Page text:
<asp:RegularExpressionValidator runat="server" ID="revEmail" Text="Invalid Email" ControlToValidate="txtEmail" SetFocusOnError="true" ValidationExpression="^([0-9a-zA-Z]([-.\w]*[0-9a-zA-Z])*@(([0-9a-zA-Z])+([-\w]*[0-9a-zA-Z])*\.)+[a-zA-Z]{2,9})$" EnableClientScript="true" />
    </div>
</fieldset>
<asp:Button runat="server" ID="btnCreateAccount" CssClass="Next" Text="Create Account" />

Starting from the top, we need jQuery and also qTip to be added to our page.  The interesting JavaScript code in located in ~/Scripts/validators.js.  The rest of the code here is a simple ASP.NET form.  One important thing is that each element to be validated is enclosed in a <div> with his corresponding validators.  This is important because we will use this convention later in our script to find the associated validators for an input control.

I also have to mention that I added some lines in the .skin file of the App_Theme:

Default.skin

<asp:RequiredFieldValidator runat="server" CssClass="ErrorMsg" Display="Dynamic" />
<asp:CustomValidator runat="server" CssClass="ErrorMsg" Display="Dynamic" />
<asp:RangeValidator runat="server" CssClass="ErrorMsg" Display="Dynamic" />
<asp:CompareValidator runat="server" CssClass="ErrorMsg" Display="Dynamic" />
<asp:RegularExpressionValidator runat="server" CssClass="ErrorMsg" Display="Dynamic" />

This will force CssClass=”ErrorMsg” on validators.  This will be used next in our JavaScript code to find the validators:

validator.js

Sys.WebForms.PageRequestManager.getInstance().add_pageLoaded(function () {
    function getValidator() {
        return $(this).parent().find('.ErrorMsg').filter(function () { return $(this).css('display') != 'none'; });
    }
 
    var inputs = '.Validate input:text, .Validate select, .Validate input:password';
 
    var submit = $('input:submit');
 
    var q = $(inputs).qtip({
        position: {
            my: 'center left',
            at: 'center right'
        },
        content: {
            text: function (api) {
                return getValidator.call(this).html();
            }
        },
        show: {
            ready: true,
            event: 'none'
        },
        hide: {
            event: 'none'
        },
        style: {
            classes: 'ui-tooltip-red ui-tooltip-shadow ui-tooltip-rounded'
        },
        events: {
            show: function (event, api) {
                var $this = api.elements.target;
                var validator = getValidator.call($this);
                if (validator.length == 0)
                    event.preventDefault();
            }
        }
    });
 
    if (window.Page_ClientValidate != undefined) {
        function afterValidate() {
            $(inputs).each(function () {
                var validator = getValidator.call(this);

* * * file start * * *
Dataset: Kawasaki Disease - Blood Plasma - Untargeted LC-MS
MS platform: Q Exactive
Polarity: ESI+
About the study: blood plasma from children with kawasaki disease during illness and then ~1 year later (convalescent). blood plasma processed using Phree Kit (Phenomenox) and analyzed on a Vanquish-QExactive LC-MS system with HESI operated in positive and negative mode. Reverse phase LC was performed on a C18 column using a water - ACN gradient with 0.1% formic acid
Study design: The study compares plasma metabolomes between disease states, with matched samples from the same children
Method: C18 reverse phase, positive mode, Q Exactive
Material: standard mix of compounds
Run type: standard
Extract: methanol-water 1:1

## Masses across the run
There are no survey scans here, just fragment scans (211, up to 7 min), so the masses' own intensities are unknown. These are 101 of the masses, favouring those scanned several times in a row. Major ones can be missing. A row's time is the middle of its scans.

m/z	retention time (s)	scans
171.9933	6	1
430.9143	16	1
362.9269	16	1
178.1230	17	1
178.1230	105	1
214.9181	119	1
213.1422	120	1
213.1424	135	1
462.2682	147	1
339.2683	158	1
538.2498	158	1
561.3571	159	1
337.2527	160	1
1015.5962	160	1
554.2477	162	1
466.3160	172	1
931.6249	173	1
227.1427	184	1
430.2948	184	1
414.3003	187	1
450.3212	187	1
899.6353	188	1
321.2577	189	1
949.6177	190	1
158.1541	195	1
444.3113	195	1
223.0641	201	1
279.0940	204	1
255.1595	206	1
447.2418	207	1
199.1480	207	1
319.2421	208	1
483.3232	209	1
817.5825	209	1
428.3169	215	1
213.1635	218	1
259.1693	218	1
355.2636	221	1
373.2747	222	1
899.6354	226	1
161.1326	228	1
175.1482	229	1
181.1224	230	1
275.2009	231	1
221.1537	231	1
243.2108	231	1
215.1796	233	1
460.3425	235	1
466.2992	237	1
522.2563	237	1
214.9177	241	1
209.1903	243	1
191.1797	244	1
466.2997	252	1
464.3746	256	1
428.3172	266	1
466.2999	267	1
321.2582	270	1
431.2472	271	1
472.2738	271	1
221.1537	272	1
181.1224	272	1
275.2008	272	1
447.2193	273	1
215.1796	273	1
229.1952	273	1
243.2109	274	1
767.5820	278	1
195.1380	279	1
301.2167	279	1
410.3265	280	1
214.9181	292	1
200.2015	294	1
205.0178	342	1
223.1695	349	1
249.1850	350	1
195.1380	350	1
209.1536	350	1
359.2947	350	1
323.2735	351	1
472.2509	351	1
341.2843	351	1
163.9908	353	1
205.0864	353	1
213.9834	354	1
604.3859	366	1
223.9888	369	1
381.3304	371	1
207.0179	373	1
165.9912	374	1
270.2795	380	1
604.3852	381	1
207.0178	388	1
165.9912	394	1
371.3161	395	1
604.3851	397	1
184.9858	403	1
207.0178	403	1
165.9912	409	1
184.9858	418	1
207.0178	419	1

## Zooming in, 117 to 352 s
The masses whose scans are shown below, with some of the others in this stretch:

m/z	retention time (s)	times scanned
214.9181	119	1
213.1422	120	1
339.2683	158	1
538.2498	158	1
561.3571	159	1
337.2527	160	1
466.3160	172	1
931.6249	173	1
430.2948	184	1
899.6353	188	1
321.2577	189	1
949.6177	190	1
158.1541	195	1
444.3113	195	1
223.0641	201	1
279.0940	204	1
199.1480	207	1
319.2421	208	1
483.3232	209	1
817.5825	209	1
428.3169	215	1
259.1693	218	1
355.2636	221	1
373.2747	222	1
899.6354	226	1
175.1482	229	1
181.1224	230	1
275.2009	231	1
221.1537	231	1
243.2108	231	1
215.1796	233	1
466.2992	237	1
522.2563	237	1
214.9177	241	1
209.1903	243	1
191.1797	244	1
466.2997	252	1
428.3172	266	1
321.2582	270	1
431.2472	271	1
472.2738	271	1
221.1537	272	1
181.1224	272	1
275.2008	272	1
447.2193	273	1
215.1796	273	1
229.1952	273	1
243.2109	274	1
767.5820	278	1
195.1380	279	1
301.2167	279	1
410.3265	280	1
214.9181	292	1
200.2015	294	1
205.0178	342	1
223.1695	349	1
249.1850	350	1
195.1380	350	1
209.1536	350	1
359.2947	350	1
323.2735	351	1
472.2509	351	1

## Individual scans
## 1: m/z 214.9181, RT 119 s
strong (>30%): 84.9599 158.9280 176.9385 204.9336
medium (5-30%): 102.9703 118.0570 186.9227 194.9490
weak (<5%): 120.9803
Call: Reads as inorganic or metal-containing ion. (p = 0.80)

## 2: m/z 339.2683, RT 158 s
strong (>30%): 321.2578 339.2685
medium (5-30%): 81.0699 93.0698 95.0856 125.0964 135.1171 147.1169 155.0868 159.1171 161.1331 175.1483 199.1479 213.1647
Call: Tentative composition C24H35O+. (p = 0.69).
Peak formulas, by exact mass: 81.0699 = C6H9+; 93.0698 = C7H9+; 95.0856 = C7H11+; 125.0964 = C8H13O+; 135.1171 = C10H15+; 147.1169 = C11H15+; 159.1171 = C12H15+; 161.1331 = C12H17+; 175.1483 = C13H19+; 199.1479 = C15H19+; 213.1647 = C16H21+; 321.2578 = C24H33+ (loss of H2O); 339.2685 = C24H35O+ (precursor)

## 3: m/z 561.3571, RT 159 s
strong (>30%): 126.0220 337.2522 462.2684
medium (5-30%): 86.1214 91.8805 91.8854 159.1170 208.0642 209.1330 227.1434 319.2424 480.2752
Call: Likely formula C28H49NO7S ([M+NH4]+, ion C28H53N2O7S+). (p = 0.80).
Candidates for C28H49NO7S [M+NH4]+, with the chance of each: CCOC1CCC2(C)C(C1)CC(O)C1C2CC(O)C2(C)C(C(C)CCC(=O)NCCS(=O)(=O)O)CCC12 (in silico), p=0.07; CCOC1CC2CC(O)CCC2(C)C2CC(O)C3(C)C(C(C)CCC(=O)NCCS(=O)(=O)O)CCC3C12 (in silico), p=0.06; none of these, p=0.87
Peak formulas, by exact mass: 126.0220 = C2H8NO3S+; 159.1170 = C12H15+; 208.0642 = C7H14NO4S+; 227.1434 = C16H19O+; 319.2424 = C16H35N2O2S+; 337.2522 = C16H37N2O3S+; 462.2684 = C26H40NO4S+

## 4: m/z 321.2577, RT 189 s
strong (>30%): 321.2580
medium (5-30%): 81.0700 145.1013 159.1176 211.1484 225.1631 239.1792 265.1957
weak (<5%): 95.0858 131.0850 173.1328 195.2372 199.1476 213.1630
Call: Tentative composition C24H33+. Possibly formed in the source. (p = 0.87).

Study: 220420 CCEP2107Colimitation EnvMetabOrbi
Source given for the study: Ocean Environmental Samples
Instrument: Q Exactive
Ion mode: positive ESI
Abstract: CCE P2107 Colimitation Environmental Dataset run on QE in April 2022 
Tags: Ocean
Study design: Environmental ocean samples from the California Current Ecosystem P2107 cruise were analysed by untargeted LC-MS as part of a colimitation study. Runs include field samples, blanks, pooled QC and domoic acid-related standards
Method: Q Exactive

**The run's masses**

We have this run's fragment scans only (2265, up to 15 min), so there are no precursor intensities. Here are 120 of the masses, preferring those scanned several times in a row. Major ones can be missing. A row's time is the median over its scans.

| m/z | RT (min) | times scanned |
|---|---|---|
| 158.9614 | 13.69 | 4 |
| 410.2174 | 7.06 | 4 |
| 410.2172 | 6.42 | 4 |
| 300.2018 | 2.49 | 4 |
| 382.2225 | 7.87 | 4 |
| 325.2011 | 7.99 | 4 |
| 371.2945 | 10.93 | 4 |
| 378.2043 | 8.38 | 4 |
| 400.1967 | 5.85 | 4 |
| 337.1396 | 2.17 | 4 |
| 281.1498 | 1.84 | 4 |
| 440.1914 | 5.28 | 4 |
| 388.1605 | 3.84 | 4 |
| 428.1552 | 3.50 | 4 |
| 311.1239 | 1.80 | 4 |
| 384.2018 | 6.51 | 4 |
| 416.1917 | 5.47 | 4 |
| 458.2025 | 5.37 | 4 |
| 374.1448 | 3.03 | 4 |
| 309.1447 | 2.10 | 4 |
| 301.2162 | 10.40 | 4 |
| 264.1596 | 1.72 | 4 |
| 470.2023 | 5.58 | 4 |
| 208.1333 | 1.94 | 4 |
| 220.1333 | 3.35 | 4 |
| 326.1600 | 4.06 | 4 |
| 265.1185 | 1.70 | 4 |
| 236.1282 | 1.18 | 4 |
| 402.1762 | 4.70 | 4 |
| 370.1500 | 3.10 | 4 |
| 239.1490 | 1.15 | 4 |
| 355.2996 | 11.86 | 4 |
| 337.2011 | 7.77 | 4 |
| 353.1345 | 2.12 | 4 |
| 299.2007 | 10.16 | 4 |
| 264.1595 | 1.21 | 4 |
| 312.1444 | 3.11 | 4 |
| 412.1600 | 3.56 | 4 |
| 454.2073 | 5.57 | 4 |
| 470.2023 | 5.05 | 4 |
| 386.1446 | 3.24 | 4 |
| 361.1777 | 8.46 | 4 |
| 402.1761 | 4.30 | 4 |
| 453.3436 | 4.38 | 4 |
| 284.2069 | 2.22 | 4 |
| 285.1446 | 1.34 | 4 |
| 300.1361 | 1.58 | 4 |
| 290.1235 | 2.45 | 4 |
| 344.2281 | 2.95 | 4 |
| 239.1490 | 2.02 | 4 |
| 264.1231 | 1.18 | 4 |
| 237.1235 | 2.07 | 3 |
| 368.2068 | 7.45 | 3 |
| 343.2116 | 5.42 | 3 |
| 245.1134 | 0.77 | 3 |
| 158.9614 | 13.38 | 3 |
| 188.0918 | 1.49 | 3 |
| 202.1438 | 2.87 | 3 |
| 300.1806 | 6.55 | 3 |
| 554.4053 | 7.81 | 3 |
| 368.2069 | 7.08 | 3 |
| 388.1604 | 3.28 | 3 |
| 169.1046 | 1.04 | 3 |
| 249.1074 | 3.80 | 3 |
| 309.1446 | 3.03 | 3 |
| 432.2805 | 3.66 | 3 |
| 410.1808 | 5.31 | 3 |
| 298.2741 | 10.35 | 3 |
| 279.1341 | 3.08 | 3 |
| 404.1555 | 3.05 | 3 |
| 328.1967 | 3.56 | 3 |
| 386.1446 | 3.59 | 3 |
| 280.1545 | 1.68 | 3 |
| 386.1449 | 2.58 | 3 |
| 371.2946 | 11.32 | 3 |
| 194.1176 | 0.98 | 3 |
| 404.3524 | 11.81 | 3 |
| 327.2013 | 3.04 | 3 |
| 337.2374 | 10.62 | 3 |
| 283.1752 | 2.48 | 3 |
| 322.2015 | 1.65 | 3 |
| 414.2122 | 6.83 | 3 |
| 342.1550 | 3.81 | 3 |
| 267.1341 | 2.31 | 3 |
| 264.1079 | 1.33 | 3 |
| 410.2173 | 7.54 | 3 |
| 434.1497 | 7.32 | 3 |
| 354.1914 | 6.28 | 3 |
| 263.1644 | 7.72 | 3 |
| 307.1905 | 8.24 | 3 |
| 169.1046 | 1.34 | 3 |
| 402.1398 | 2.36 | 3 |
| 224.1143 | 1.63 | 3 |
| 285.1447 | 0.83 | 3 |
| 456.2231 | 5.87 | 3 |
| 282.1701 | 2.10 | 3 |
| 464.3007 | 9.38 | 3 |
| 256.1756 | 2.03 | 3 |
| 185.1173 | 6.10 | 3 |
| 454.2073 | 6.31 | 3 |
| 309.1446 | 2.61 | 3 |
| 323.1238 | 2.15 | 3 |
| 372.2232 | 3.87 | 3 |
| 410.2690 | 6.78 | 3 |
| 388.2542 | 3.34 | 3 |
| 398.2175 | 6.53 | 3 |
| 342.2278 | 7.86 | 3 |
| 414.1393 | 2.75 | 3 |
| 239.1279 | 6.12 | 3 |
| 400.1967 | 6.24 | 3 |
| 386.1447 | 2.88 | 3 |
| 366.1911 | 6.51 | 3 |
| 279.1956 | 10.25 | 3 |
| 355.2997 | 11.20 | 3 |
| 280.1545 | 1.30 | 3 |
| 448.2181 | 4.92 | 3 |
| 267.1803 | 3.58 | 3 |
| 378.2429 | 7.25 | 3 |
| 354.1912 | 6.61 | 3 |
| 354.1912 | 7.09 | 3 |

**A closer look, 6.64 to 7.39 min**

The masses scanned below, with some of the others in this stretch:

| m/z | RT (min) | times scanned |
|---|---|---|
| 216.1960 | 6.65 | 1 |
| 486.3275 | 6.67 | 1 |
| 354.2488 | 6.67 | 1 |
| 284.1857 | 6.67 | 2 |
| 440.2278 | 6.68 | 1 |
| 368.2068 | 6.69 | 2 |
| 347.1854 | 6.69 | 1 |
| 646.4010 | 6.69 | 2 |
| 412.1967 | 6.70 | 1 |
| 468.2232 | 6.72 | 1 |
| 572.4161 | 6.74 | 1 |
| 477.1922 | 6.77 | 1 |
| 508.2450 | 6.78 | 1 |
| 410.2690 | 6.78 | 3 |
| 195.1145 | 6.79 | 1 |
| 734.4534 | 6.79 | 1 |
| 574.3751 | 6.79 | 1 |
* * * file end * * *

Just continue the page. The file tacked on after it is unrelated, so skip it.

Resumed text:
if (validator.length > 0) {
                    var text = validator.html();
 
                    $(this).addClass('Error').qtip('show').qtip('option', 'content.text', text);
//                    validator.hide();
 
                }
                else
                    $(this).removeClass('Error').qtip('hide');
            });
        }
 
        $(inputs).blur(afterValidate);
 
        var oldValidate = Page_ClientValidate;
 
        Page_ClientValidate = function (group) {
            oldValidate(group);
 
            afterValidate.call(this);
 
            submit.removeAttr('disabled');
        }
    }
});

There is much to explain in this code.  First we register a new function to be executed each time there’s an ASP.NET PostBack on the page here: Sys.WebForms.PageRequestManager.getInstance().add_pageLoaded(function () { … });

The function getValidator finds the visible ASP.NET validators associated to a control to be validated.  We use the fact that the control to validate and the validators are contained inside a <div>.

We apply qTip to the inputs to validate and we get the text of the message by finding the visible validators.  Also we have some logic to prevent showing the qTip element if there aren’t any visible validators.

We also do some monkey patching at the end where we inject our own code inside the Page_ClientValidate ASP.NET JavaScript method.  To do that, we simply get a reference to the Page_ClientValidate function, create a new function with our additional code (calling the old Page_ClientValidate) plus we override window.Page_ClientValidate with our new function.  This new function have both the new and old functionality.

You would probably have to modify this code a little bit to fit your needs, but this shows how you could integrate qTip2 for nicer validators in ASP.NET Web Forms.

View demo | Download source



Comments (6) -

August 29. 2012 13:59

Thank your time and source codes. This is exactly what I needed. Thank you for sharing.

charles United States

August 29. 2012 18:16

Hi, just wondering how would I validate checkboxes?  Would I make changes to the validator.js by adding something to this line:
var inputs = '.Validate input:text, .Validate select, .Validate input:password';

Thank you

charles United States

September 15. 2012 09:29

hi there

how can i make it right to left ?

Crusader United States

October 31. 2012 08:39

Hi, I am new to jQuery.  just wondering how would I validate checkboxes, radio buttons and dropdownlist?  

Prakash India

October 31. 2012 08:40

Hi I am new to jQuery. just wondering how would I validate checkboxes, dropdownlist and radiobuttonlist.

Thanks

Prakash India

November 30. 2012 07:30

Its not working in update panel, while page gets poet back. How we can use it on post back event.

Mian Bilal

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Disclaimer

The opinions expressed herein are my own personal opinions and do not represent my employer's view in anyway.

© Copyright 2016